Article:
ladyfalcon: (Default)
Ugh. I am so stressed. Now, on top of the Visa stress that I've been eating my heart out over for the last month or more, I also get told that I can't re-sign my lease, so I have to find a place to live. Hello, I work six days a week, every week. Because I picked up some classes for a co-worker who went on vacation, I have some days for the next two weeks where I am literally working for 12 hours. A lot of that is traveling from class to class, but it's still hardcore doing-stuff-for work. And somewhere in all of my abundant free time, I have to find a place to live. In the height of tourist season. By June 30. Bitches.

Also I really love our house. I'm going to be heartbroken having to leave it, even if we find an acceptable place elsewhere. It has so much charm! I demand our new house have an equal or greater amount of charm.

Anyway, once this is over, Irish Roommate is probably going to go back to Ireland for a bit and then go off and teach somewhere else. It was never his intention to stay in Prague too long. English Roommate, on the other hand, wants to stay in Prague pretty much for the rest of his life, so assuming I get my visa and so will actually be able to move anywhere that isn't straight onto my Dad's couch, he will probably stick with me.

For preference, we would prefer to stay on the red line of the Metro, which is what both of our workplaces are near. And close to it, too, because right now we have a two-minute walk to get on the train and it's really nice. Some people I know have to get on the metro AND a tram to get home, and that just seems like a whole lot of waiting around. And I personally would love to stay in our neighborhood, Holešovice, which is far enough out of the town center to be Prague-charming without being the least bit touristy, but close enough to the center that it isn't Communist-era soulless like the immediate suburbs of Prague.

There's also a (very small) chance that I will move to Dobříš because of this. It would make getting to my very-early classes in Prague absolute hell, but I have to travel out that way four times a week as it is, so that would actually be less travel for me. Also it's ridiculously cheap there. I pay 7,000 crowns a month for just my room in my flat, and you can get a whole family-sized apartment in Dobříš for 3,000. So I have options.

Still. It's so irritating. I can't imagine we're going to get a place in this era that is as cheap and lovely as where we are now. I mean, for one thing, my room was huge. I'm sitting in a cafe right now where the entire thing, the tables and the counter space and everything, is actually smaller than the room I live in. And that's not counting the space added by my private balcony.

In any case, I couldn't really drive myself crazy about this, because my friends Dan Glassberg and Ian Prince from St. Mary's were here this week. It was completely different from when David came to visit earlier this month, where we had planned it for ages and the last two weeks before he came were basically my brain endlessly repeating "David's coming, David's coming!" Instead, I got a Facebook message on Sunday saying that they both had just finished semesters abroad in England, and were taking the first month of summer to see the continent, and could they stay with me for a week while they were in Prague? Then there was a bit of a mixup when a note they sent me at 4.30 AM on Monday said that they would arrive in Prague 'tomorrow', which meant Monday evening but I thought meant Tuesday... and basically I barely had time to realize that they would be here before they were calling and asking to be picked up from the train station.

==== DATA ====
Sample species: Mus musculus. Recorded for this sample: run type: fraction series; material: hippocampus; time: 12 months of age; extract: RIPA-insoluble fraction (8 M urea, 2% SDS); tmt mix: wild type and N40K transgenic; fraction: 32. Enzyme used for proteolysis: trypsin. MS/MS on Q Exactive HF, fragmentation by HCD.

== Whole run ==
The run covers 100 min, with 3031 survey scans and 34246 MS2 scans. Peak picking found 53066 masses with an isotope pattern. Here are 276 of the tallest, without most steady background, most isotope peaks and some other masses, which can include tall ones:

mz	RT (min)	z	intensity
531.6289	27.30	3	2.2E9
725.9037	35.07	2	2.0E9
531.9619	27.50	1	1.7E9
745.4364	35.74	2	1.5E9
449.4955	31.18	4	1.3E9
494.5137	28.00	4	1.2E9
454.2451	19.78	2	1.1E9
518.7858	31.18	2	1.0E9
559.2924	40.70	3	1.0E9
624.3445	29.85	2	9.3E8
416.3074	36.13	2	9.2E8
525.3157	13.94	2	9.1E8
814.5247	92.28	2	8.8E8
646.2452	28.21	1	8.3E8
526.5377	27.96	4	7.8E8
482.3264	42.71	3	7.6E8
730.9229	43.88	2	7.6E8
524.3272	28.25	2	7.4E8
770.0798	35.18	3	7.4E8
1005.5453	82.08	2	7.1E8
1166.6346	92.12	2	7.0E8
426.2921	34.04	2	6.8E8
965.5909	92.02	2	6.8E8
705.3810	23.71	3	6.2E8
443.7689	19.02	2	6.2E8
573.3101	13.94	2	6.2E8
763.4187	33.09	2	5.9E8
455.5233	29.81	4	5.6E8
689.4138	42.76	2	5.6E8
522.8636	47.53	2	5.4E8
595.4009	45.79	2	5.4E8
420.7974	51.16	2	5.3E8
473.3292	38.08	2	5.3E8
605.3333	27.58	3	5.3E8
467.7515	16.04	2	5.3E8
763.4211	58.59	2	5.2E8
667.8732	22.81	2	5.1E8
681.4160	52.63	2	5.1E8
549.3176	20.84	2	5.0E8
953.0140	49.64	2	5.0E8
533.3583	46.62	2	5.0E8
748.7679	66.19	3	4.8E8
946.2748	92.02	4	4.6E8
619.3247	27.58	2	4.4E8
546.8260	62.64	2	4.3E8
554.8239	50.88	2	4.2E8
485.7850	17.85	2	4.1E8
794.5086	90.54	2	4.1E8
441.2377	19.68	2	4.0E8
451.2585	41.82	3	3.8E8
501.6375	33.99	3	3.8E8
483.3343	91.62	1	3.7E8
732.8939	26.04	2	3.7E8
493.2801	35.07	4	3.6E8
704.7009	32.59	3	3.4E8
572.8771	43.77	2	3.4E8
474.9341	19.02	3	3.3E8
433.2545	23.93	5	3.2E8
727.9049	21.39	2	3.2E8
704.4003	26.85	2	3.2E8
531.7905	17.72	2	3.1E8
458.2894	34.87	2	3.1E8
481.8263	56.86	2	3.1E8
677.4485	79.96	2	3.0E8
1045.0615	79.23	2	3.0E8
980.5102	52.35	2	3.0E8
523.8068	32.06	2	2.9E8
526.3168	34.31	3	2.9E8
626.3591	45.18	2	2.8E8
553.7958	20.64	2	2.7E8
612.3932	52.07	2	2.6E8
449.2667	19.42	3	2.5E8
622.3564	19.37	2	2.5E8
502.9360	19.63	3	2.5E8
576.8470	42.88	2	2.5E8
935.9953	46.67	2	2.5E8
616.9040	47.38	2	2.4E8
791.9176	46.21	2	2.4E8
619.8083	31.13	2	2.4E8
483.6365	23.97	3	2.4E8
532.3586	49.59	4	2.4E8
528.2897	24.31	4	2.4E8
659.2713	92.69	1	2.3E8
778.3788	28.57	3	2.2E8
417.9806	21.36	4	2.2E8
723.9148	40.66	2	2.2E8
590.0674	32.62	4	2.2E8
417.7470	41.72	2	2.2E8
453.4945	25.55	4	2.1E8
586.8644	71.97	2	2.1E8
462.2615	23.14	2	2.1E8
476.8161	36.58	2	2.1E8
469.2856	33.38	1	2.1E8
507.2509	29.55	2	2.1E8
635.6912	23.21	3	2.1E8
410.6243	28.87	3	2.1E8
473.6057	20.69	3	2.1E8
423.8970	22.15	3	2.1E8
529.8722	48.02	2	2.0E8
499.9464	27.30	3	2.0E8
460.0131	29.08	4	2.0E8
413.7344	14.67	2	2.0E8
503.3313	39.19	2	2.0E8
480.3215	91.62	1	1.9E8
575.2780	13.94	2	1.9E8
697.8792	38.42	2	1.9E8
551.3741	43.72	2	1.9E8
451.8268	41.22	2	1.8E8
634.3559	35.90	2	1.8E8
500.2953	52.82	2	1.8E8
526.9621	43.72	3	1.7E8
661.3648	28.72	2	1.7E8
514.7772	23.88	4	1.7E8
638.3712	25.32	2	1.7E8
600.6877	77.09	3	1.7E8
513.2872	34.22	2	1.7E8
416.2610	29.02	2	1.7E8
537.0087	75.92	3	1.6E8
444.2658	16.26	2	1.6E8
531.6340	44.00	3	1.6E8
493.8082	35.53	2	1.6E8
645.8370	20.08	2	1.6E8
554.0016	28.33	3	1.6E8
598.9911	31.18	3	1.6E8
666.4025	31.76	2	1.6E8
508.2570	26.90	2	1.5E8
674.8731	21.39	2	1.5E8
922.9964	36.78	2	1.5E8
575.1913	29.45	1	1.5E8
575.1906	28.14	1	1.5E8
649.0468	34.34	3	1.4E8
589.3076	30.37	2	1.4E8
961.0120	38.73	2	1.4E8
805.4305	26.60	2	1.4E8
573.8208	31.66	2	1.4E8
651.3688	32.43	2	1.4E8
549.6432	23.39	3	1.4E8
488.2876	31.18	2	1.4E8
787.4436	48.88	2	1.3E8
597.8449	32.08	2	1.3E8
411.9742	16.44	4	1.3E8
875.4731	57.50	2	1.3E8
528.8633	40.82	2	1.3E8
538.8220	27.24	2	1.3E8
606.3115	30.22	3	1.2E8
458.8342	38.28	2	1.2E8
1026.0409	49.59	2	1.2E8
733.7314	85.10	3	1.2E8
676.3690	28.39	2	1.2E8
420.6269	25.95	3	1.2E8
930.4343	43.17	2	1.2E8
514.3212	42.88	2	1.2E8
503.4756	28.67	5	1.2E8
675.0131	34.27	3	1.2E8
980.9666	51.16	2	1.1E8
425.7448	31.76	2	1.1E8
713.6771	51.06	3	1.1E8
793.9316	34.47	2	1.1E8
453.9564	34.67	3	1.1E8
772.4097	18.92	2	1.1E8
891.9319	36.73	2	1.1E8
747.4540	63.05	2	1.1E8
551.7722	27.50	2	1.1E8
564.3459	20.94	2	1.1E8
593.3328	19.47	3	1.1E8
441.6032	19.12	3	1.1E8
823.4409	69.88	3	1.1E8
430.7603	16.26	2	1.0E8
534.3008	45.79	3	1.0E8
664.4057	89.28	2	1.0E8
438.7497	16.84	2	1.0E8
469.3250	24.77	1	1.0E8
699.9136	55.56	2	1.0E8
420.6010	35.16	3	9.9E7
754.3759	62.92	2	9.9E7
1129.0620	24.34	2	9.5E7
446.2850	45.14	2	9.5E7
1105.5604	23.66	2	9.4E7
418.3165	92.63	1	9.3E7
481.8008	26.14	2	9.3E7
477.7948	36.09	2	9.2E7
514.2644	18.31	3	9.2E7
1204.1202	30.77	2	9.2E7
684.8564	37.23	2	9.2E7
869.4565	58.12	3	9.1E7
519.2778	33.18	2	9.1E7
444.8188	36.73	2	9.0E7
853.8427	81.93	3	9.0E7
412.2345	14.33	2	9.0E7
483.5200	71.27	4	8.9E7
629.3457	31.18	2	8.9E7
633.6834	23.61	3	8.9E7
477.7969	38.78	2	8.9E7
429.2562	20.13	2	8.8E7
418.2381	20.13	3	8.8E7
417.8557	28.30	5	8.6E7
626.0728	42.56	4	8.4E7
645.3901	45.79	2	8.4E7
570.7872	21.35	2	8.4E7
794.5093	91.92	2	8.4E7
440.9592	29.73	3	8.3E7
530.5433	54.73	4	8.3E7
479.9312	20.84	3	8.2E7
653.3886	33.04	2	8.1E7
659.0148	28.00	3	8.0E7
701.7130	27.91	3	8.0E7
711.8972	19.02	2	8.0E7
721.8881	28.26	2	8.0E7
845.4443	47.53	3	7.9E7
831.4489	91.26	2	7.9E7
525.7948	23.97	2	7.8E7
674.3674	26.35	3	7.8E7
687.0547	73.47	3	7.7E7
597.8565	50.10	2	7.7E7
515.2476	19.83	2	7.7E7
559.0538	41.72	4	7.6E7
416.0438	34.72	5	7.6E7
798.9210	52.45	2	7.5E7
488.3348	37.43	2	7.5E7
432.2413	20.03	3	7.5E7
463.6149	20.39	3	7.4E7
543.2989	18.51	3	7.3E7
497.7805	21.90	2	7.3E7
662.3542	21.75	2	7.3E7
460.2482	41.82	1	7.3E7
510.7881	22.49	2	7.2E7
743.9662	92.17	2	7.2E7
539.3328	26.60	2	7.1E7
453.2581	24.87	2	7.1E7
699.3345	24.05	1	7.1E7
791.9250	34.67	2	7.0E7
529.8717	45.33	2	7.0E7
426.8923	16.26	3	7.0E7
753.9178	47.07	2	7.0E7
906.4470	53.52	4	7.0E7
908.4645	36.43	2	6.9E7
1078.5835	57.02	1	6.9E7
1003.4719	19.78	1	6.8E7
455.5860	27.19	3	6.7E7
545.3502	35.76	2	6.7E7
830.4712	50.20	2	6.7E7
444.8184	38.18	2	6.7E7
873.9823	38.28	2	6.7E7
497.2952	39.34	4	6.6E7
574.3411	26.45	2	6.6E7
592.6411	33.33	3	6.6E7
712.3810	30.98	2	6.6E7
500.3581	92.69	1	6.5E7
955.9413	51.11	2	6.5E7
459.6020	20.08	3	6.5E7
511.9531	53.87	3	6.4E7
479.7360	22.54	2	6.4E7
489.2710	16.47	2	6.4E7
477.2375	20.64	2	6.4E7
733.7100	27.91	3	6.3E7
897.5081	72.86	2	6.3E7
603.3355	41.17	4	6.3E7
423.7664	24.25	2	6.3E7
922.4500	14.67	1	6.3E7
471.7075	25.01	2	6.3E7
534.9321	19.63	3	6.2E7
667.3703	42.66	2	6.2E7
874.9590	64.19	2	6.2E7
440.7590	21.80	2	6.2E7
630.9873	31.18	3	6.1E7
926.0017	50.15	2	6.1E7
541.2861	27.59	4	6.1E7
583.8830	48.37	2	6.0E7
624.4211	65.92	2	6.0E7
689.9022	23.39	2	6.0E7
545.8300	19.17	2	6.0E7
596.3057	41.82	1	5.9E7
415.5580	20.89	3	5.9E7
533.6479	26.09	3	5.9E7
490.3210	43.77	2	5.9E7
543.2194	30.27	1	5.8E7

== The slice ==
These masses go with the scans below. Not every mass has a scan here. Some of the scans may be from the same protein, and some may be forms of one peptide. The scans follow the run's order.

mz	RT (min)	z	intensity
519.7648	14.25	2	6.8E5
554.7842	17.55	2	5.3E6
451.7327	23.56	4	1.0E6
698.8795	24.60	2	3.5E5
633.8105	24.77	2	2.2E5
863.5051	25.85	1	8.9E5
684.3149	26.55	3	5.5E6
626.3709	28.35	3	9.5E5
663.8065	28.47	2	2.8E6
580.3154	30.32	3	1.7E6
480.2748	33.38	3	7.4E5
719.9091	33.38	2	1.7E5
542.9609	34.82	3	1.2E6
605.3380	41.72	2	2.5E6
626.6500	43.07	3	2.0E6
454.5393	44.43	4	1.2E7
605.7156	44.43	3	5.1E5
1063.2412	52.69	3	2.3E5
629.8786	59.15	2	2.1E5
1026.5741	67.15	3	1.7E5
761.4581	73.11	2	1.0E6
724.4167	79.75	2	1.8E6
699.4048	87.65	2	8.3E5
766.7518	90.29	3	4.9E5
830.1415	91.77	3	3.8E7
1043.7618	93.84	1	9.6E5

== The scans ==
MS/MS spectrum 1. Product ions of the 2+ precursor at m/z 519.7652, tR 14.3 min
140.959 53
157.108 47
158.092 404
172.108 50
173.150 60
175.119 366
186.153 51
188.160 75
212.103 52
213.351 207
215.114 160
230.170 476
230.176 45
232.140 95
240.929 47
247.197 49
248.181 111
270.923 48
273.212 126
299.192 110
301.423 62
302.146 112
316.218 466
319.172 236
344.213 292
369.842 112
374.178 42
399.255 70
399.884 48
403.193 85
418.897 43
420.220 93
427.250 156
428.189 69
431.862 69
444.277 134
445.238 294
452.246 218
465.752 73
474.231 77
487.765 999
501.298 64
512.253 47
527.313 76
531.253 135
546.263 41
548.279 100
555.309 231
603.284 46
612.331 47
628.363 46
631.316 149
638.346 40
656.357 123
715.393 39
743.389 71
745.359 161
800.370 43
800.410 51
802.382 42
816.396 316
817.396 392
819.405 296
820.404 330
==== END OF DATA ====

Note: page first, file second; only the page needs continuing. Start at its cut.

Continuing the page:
I wasn't able to take any time off work to hang out with them, which was terrible, but I loved having them to look forward to every time I went home. I would say 90% of my friends are naturally gifted storytellers, and among this group, Dan and Ian are some of the best. I don't think I've laughed so long or so hard, or talked for so many hours at a stretch, as while the boys were here. They won't be back at St. Mary's in time for this year's graduation (tomorrow) which is too bad because my first impulse was to load them down with gifts and letters for everyone, but god. It was so good to see home friends again. I've been spoiled this month. It may be difficult to go back to my life of relative solitude now. More people should come see me in Prague!

This morning I saw them off at the train station on their way to Budapest and Romania. My life, while still excellent, got a little darker for their absence.

I just used that darkness to send off an e-mail to my landlord letting him in on my TEFL school's scheme for what they're going to do with the apartment we sub-leased from them. I somehow doubt that he's going to be chuffed to discover that they're planning to put a new group of four students in there every month from here on. I mean, I stayed in TEFL housing when I was in school, I saw how disgusting and run-down those places got after being used by successive groups of transient students. It may not help us keep the flat, but as long as I can make life a little harder for these people who fucked me over, I'll be happy.

Erin

ladyfalcon: (Default)